Rail

Taking the accountability for a shared responsibility on rail safety

Recently appointed chief executive officer of the Office of the National Rail Safety Regulator Sue McCarrey gave an insightful presentation on her new role as the national regulator, the unique model on which the organisation is based on, and the ONRSR’s priorities and objectives.

ONRSRA shared responsibility

Office of the National Rail Safety Regulator (ONRSR) CEO Sue McCarrey established a solid foundation for her presentation at the RISSB Rail Safety 2015 Conference with a comprehensive overview and analysis of the Australian railway network.

The ONRSR head emphasised the importance of knowing that while the industry and the regulator play distinct roles in the national rail system, the network works on a co-regulatory model. As such, the rail industry and the national regulator shares the responsibility of ensuring the productivity and safety reforms. With this co-regulation comes the delegation of tasks with the rail industry being held responsible for managing rail safety and the national regulator, for ensuring this is happening.

The co-regulation arrangement is underpinned by the Rail Safety National Law, which is set and monitored by the government. Essentially, all of the State and Commonwealth federal ministers sit on the ministerial council to oversee the national law for rail safety regulation and the appointment of the national regulator to oversee what the industry does. Both the regulator and the industry directly report to the Australian Transport Ministers.

McCarrey stressed that the National Rail Safety Board is an independent authority but established by statute.  They are not a company for which their service is paid for; rather, they have been put in place by the Australian Government to ensure that the industry’s safety management system is properly and efficiently functioning.

The National Regulator: Know the benefits

Clearly, the biggest advantage of having a national regulator is finally getting consistency on the national level. The creation of the board ultimately brings together numerous entities, database, and systems into one single national law, one set of processes and procedures, one set of guidelines, and one set of rail safety data—all for the entire industry.

The National Rail Safety Board executive reiterated how difficult it was for her working as the executive director of Public Transport Authority. With 7 regulators working with her in trying to be consistent with the decisions they have to come up with, they couldn’t help but be frustrated with all seven regulators more often than not always having different views on how regulations were interpreted. Even when there was a consistent piece of legislation for deliberation, a consensus-based decision was always a strenuous objective.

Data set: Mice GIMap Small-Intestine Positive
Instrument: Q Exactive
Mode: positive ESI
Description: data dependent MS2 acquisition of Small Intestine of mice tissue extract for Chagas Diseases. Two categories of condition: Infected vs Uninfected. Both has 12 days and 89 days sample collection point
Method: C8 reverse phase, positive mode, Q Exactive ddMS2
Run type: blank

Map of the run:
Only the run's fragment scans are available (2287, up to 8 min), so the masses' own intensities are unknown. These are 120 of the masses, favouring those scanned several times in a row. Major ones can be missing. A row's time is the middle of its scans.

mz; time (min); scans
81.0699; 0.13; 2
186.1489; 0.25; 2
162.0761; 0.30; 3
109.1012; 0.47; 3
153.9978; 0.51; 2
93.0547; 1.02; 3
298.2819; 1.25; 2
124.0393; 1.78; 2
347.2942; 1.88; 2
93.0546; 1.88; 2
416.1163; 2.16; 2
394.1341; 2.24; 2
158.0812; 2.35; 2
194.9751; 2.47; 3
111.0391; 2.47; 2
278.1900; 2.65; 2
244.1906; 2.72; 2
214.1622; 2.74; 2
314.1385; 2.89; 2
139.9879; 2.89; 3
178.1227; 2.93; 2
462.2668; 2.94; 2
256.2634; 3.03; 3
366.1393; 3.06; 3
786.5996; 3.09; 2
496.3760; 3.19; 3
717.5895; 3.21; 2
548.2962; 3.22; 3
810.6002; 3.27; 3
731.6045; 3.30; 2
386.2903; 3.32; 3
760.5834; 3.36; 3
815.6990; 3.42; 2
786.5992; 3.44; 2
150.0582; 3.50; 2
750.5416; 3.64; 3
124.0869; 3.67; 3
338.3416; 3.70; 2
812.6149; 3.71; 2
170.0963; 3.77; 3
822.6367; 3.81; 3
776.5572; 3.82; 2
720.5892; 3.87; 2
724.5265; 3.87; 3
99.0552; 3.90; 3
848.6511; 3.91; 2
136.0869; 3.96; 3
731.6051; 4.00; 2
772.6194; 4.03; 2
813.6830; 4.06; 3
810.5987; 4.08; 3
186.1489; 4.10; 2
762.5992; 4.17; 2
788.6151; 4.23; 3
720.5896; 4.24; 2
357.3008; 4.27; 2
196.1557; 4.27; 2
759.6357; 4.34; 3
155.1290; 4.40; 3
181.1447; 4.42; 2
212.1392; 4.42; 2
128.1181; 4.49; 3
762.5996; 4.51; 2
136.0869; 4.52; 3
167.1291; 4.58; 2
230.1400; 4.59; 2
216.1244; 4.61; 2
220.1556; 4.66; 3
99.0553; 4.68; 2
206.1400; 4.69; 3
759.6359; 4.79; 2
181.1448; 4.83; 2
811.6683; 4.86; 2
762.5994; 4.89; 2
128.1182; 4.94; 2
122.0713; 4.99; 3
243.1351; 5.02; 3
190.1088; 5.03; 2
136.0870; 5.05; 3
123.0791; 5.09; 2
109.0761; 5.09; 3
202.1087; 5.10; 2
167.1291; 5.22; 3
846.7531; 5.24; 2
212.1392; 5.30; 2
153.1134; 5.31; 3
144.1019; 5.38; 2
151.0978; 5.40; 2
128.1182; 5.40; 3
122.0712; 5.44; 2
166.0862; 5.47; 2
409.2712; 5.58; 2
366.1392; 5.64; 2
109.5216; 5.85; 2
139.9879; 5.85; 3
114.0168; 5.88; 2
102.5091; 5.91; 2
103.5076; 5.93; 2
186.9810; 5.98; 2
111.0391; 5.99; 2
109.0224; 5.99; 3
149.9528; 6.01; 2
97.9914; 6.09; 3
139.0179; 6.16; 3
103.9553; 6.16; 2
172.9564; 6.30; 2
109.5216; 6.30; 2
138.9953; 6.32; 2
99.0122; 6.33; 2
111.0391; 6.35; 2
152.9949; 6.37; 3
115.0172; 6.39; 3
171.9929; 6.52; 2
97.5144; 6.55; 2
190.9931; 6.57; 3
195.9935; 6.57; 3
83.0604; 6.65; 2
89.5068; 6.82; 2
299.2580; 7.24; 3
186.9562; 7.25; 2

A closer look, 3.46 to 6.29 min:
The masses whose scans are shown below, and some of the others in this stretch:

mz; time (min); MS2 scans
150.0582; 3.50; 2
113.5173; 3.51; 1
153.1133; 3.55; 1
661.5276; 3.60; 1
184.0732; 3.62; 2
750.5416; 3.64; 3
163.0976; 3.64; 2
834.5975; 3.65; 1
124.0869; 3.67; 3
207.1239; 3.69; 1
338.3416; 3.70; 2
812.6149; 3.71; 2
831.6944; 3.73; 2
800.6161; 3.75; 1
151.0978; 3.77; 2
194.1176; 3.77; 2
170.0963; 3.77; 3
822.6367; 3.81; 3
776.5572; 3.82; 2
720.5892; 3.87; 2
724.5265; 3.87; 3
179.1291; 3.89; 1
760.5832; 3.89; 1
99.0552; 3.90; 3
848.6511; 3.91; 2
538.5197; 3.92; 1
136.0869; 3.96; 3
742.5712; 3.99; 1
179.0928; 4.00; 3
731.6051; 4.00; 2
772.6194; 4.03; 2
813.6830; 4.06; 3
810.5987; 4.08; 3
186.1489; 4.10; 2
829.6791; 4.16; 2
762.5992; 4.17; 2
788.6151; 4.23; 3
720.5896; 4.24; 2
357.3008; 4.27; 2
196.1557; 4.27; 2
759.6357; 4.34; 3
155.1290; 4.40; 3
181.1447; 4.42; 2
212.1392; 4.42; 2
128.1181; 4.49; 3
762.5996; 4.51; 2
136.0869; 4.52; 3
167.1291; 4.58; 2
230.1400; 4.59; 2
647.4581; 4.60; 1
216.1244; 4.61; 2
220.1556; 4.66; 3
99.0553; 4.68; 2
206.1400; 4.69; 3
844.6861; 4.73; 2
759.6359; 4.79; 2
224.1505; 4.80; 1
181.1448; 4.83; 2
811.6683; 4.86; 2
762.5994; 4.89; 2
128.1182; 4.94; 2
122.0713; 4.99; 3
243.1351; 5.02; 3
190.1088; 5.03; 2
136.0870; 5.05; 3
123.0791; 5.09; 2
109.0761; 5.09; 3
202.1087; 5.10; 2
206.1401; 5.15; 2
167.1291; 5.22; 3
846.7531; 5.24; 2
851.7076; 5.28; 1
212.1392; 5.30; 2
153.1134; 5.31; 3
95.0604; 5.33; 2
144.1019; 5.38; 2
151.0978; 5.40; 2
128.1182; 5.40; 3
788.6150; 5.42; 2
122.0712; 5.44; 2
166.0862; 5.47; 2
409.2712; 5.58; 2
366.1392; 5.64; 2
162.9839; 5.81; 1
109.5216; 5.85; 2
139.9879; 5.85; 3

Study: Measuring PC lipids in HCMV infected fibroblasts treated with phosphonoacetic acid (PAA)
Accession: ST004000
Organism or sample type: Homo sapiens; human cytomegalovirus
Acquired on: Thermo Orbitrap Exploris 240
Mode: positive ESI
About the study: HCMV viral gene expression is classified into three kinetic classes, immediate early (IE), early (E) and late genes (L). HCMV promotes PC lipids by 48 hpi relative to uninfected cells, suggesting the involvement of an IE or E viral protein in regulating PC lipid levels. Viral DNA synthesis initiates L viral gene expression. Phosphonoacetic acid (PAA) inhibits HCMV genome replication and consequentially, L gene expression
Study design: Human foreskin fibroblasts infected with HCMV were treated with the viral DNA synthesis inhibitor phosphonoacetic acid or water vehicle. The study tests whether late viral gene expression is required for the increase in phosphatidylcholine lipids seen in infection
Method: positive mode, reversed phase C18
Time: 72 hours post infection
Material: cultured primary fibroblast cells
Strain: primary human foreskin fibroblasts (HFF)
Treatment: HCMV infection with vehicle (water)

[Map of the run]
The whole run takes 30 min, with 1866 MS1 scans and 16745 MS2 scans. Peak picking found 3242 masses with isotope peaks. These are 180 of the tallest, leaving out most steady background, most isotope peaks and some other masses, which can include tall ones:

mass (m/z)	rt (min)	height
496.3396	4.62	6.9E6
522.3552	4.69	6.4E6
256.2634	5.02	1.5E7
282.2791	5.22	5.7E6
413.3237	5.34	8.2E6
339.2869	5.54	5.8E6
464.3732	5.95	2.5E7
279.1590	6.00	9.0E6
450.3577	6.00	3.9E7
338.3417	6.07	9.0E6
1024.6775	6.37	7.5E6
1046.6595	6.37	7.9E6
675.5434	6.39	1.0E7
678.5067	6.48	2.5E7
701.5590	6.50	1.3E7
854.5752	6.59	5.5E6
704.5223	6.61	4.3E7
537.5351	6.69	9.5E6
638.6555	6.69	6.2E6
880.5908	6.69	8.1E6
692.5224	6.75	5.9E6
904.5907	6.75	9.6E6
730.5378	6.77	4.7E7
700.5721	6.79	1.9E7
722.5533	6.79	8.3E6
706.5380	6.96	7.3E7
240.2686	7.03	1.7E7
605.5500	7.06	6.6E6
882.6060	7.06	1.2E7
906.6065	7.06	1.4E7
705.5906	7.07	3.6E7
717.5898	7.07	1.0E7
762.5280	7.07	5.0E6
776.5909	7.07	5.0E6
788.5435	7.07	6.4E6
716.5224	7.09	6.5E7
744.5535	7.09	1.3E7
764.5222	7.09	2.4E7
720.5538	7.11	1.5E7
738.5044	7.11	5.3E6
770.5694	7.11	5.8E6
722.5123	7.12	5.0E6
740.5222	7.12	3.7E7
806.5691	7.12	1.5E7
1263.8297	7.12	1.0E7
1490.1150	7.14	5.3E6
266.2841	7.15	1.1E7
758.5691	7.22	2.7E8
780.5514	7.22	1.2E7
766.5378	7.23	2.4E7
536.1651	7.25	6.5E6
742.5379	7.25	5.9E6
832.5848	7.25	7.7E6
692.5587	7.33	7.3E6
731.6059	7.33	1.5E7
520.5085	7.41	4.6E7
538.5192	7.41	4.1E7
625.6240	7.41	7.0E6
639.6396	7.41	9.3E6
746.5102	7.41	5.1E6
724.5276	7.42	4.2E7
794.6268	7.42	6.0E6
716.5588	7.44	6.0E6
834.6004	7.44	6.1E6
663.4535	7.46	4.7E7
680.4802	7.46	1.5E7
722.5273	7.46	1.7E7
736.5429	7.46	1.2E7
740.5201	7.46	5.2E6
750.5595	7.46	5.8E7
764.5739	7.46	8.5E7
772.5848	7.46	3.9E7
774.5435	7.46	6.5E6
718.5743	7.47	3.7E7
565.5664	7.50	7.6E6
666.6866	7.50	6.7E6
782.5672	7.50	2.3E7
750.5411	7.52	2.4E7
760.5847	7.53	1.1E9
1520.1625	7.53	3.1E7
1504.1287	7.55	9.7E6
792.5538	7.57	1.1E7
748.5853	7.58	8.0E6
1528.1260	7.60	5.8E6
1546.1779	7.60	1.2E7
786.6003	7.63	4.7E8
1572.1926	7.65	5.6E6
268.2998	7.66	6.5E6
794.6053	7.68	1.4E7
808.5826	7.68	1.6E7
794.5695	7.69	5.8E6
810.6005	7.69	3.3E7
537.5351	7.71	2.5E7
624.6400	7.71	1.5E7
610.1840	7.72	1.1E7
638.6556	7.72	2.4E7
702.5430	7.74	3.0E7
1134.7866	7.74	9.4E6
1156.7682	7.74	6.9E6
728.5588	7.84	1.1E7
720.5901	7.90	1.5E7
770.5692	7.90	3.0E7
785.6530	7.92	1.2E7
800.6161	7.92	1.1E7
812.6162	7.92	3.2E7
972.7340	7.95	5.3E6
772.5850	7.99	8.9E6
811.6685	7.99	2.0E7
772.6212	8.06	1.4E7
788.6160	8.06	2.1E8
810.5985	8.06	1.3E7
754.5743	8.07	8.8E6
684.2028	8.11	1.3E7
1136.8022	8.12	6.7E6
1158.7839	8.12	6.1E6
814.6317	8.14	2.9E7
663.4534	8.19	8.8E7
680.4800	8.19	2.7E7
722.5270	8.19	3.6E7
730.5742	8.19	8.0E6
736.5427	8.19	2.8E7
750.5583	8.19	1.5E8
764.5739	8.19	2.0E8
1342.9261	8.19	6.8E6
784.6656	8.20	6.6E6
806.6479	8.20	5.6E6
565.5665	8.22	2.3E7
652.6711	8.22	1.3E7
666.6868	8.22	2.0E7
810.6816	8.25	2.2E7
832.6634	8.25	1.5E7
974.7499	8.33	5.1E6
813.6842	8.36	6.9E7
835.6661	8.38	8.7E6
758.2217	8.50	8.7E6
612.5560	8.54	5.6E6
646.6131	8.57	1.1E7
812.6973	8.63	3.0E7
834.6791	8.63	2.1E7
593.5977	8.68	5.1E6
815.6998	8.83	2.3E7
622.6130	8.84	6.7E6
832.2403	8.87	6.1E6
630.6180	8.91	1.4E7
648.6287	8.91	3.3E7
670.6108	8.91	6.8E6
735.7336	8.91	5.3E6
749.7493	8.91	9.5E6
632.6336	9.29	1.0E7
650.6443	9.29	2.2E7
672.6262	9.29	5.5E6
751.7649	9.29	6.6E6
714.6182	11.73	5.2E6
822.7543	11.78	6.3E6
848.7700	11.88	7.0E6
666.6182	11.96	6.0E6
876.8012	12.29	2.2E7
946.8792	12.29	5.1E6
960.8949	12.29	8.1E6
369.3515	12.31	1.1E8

Safety is the winner when the rail industry and the rail regulator work together on major rail infrastructure and improvement projects.

The Office of the National Rail Safety Regulator

Who Is the National Rail Safety Regulator?
The ONRSR was founded on July 2012 and began their operation on 20 January 2013. A body corporate created under section 12 of the Rail Safety National Law Act 2012 (South Australia), the ONRSR primarily aims to encourage safety across all rail operations, facilitate compliance with the RSNL, and promote and enhance rail safety on the national level.

With the authority vested on the board comes the responsibility to oversee the regulation of the Rail Safety Law in the jurisdictions of New South Wales, South Australia, the Northern Territory, Tasmania, and Victoria. With the approval of an applied or mirror legislation, the ONRSR is looking forward to the reconfirmation of the Australian Capital Territory, Western Australia, and Queensland to pass the RSNL.

The ONRSR Structure
Susan McCarrey is the National Rail Safety Regulator (NRSR) and Chief Executive of the ONRSR. The chief executive is being supported by two Non-Executive Members who are appointed by the Standing Council of Transport and Infrastructure Ministers. The Non-Executive Members work together with the Chief Executive to administer strategy, leadership, and governance for the ONRSR. An Executive team likewise reinforces the Chief Executive over an extensive range of disciplines that include Communications, Corporate, Legal, Operations, Planning, Policy, and Technical.

The ONRSR is officially headquartered in in Adelaide.

The ONRSR has three branches:

  • The Central Branch: under which direct employees are responsible for the Northern Territory, Tasmania, and South Australia
  • The New South Wales Branch: which houses employees of the New South Wales State Government and operating under a Service Level Agreement
  • The Victoria Branch: which houses employees of the Victorian State Government and operating under a Service Level Agreement

Eventually, with the passing of the Rail Safety National Law, the other state regulators will form part of additional branches under the ONRSR.

The ONRSR Mission and Values
The Office of the National Rail Safety Regulator primarily aims to promote, enhance, and advance rail safety through effective risk-based regulations. As such, the internal culture and the external business of the entire organisation are firmly guided by a solid set of values that are summarised as follows:

  • The ONRSR is an independent authority, separate from any individual, industry, and political influences.
  • The ONRSR fully supports and encourages the industry in terms of safe operation and management and enforces the complete compliance with the Rail Safety National Law.
  • The ONRSR is fully dedicated to working cooperatively with the industry for the implementation, improvement, and advancement of rail safety.
  • The ONRSR actively participates and interacts with the rail industry and its stakeholders and maintains transparency in all decisions they make.
  • The ONRSR is honest and open in everything they do and carry out all their duties and responsibilities with full integrity.